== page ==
Supreme Court to hear second partial-birth abortion case


WASHINGTON — The United States Supreme Court agreed June 19 to review a second case involving the federal Partial-birth Abortion Ban Act.

The high court announced it had accepted an appeal from the Ninth Circuit Court of Appeals, which struck down the 2003 law. In doing so, the justices will determine if the ban imposes an undue burden on women and is too vague, according to the Associated Press.

The Supreme Court announced in February it would review an appeal from the Eighth Circuit, which invalidated the law based on its lack of an exception for the health of the mother.

The Supreme Court will hear oral arguments in the cases during its next term, which begins in October. The Ninth Circuit case is Gonzales v. Planned Parenthood, and the Eighth Circuit appeal is in Gonzales v. Carhart.

The high court's action in the Ninth Circuit case "clearly puts all of the issues surrounding partial-birth abortion front and center," said Jay Sekulow, chief counsel of the American Center for Law and Justice, in a written statement. "The high court not only will determine whether Congress acted appropriately enacting the ban, but the high court also has a critical opportunity to bring an end, once and for all, to the barbaric practice of partial-birth abortion."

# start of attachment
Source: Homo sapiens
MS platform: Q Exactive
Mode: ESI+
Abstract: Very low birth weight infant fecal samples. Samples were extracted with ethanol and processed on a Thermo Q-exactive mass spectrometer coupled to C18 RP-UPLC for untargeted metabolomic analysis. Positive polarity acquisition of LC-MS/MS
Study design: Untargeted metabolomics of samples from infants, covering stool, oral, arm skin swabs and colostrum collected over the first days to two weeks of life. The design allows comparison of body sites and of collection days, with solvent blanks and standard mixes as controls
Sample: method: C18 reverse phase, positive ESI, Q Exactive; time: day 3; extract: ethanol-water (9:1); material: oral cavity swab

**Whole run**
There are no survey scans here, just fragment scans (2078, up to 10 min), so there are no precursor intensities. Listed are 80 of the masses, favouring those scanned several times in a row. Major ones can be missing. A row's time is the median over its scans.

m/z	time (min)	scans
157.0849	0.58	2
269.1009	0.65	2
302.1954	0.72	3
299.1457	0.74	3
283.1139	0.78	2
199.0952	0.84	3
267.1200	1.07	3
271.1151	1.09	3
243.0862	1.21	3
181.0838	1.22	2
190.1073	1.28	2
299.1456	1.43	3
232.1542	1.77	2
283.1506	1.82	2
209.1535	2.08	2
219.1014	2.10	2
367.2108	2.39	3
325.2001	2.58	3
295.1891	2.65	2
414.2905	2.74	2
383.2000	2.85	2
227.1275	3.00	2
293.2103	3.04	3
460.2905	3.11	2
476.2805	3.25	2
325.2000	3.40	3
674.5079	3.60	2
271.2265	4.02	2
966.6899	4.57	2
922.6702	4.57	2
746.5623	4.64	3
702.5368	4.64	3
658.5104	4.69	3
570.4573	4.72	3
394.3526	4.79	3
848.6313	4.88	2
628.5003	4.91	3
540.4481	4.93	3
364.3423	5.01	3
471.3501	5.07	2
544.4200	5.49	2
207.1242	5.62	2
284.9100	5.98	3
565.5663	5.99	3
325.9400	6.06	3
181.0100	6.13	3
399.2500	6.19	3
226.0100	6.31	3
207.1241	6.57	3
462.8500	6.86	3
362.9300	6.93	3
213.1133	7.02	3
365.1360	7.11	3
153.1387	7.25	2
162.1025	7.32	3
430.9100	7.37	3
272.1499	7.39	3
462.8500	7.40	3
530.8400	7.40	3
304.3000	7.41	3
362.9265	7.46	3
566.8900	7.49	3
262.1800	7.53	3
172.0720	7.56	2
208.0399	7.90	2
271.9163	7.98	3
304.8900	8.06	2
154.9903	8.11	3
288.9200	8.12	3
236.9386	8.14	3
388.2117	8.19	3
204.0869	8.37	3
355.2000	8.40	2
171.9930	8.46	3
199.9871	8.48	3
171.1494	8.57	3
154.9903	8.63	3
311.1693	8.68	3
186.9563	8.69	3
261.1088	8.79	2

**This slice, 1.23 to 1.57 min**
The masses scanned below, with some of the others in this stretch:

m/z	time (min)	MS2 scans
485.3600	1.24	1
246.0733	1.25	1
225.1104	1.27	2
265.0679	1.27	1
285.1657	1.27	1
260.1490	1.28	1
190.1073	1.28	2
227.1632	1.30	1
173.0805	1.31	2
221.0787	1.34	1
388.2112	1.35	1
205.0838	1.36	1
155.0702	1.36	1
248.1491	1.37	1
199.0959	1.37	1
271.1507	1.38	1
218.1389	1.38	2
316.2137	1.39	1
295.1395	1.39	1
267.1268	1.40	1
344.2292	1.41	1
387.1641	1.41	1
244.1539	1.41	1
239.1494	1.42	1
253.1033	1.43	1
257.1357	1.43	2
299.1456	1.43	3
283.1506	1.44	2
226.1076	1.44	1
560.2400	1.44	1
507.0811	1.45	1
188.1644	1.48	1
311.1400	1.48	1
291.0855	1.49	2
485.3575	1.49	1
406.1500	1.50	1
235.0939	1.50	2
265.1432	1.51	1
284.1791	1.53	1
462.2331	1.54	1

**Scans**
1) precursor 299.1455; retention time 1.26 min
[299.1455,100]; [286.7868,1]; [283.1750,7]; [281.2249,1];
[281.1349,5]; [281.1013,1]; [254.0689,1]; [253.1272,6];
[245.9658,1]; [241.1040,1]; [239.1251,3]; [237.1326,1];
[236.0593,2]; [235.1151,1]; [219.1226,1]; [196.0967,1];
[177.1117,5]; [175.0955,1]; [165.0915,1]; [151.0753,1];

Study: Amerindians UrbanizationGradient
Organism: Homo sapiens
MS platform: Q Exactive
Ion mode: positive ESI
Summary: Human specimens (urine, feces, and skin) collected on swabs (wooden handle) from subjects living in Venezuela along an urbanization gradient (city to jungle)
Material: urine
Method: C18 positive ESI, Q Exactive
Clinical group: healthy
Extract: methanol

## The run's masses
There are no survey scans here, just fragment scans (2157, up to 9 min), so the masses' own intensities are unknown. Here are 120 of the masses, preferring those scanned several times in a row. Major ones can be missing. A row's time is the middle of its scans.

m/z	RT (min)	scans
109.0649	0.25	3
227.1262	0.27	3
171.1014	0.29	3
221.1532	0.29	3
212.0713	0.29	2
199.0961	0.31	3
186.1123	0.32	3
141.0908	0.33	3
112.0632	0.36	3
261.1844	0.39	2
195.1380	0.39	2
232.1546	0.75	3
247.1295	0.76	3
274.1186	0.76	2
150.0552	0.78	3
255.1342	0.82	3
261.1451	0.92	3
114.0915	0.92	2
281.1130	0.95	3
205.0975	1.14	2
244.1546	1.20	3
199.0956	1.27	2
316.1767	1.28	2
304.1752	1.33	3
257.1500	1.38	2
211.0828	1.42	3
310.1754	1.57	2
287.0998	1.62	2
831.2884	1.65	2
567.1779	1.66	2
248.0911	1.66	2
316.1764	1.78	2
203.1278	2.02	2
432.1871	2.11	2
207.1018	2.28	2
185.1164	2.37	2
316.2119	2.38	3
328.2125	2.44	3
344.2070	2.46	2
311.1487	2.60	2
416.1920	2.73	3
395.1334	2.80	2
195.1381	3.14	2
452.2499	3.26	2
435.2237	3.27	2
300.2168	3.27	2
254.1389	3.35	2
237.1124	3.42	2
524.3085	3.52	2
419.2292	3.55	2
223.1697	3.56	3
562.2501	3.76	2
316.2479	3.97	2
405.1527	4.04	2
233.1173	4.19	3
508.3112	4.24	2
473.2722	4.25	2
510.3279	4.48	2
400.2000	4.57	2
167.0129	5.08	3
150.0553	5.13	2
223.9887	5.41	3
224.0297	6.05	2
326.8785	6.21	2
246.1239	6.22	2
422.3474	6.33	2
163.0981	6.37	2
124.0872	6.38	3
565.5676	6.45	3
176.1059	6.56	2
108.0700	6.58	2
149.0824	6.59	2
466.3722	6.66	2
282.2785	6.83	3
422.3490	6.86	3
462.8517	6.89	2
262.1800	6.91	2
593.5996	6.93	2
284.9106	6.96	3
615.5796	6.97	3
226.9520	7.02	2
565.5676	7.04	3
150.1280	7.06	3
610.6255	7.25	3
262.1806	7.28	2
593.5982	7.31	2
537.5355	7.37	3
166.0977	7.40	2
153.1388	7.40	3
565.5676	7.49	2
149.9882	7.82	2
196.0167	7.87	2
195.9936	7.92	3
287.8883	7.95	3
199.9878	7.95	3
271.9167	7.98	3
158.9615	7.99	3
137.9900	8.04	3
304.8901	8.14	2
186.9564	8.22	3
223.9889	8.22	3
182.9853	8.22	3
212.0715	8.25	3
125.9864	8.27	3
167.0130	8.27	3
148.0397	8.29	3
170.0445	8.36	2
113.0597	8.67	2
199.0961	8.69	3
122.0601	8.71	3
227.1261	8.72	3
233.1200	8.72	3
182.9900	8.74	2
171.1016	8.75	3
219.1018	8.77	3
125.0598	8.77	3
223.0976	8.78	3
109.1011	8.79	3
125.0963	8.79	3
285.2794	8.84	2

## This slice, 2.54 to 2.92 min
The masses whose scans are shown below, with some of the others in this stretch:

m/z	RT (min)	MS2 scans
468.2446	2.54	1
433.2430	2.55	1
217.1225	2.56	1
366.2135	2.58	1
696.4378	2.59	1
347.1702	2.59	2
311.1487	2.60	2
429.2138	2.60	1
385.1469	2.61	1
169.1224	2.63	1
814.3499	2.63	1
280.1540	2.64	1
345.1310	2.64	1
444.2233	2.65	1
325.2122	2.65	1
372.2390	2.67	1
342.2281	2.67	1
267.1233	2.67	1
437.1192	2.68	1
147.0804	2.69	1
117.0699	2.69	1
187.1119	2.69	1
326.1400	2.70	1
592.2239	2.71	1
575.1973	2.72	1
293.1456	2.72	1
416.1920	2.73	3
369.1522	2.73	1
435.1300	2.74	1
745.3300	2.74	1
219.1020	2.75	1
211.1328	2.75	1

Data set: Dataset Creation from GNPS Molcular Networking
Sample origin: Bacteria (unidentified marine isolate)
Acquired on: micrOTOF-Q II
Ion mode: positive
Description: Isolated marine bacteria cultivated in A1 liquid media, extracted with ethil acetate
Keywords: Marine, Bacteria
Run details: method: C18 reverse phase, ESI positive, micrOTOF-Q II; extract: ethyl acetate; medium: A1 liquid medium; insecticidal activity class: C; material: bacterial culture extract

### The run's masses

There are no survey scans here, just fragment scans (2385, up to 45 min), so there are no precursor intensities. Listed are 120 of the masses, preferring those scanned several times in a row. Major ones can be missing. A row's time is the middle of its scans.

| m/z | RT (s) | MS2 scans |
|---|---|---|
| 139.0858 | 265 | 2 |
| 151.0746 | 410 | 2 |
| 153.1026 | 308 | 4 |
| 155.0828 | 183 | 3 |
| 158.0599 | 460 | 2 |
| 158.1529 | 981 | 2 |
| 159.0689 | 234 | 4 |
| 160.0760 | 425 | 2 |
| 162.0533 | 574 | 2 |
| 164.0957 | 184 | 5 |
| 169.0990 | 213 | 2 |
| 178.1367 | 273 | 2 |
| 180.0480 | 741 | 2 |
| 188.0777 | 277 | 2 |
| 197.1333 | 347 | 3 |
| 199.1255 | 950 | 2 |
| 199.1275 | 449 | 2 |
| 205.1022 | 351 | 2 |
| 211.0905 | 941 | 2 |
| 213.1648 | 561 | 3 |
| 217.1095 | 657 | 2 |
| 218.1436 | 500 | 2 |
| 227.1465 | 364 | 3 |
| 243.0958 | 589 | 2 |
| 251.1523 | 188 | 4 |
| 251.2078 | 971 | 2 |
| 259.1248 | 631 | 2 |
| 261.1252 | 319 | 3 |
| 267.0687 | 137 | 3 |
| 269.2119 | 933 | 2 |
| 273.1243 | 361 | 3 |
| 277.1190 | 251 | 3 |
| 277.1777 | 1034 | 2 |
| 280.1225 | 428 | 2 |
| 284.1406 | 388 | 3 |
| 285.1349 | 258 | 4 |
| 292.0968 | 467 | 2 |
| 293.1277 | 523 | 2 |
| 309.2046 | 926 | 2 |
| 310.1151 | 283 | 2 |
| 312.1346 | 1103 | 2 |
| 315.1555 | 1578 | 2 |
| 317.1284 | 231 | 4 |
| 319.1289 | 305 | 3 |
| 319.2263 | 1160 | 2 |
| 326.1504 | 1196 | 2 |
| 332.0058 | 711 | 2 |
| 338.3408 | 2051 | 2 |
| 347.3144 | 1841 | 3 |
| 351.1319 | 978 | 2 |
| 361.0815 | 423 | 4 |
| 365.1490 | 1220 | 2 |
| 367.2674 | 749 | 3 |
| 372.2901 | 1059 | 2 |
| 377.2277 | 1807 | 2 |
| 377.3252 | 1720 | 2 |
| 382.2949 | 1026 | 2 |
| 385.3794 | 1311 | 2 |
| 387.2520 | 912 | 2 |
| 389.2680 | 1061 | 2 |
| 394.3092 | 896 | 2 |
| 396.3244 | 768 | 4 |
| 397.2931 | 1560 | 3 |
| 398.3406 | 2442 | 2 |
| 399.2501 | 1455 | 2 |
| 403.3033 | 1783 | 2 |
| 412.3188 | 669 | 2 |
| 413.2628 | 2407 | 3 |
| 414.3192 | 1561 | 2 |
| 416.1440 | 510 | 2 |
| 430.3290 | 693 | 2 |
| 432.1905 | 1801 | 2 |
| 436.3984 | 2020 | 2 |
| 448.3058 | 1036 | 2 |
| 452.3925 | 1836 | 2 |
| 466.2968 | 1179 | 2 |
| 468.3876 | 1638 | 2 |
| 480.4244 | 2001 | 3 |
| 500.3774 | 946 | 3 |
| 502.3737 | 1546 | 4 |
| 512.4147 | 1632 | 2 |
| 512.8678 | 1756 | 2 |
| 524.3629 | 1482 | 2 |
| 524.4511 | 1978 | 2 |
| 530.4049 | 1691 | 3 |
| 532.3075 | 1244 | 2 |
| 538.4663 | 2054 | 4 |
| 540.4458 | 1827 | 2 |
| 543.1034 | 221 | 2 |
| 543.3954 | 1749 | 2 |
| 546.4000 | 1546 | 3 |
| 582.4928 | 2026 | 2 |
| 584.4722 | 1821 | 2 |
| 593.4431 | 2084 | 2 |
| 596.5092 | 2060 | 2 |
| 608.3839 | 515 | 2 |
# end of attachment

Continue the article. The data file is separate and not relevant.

The Southern Baptist Ethics & Religious Liberty Commission signed onto a friend-of-the-court brief filed in May in the Eighth Circuit case in support of the law. The U.S. Conference of Catholic Bishops submitted the brief.

The law bars a gruesome procedure typically used in the fifth or sixth month of pregnancy. In the method, an intact baby is delivered normally feet first until only the head is left in the birth canal. The doctor pierces the base of the infant's skull with surgical scissors before inserting a catheter into the opening and suctioning out the brain, killing the baby. The technique provides for easier removal of the baby's head. One nurse who witnessed the procedure testified in court several years ago as to seeing the baby's hands "clasping and unclasping" and its feet "kicking" before it was killed.

Three different appeals courts at the federal level have ruled the prohibition is unconstitutional, but pro-life advocates hold out hope the January confirmation of Samuel Alito as an associate justice means the Supreme Court will reverse those decisions. Alito replaced retired Associate Justice Sandra Day O'Connor, who voted with a 5-4 majority that struck down a state ban on partial-birth abortion six years ago.

After President Bush signed the bill into law in November 2003, abortion rights organizations quickly challenged it in three courts and blocked its enforcement. Federal judges in New York City, San Francisco and Lincoln, Neb., struck down the law. Three-judge panels in the Ninth Circuit, based in San Francisco; Eighth Circuit, based in St. Louis, and Second Circuit, based in New York, upheld the lower court decisions.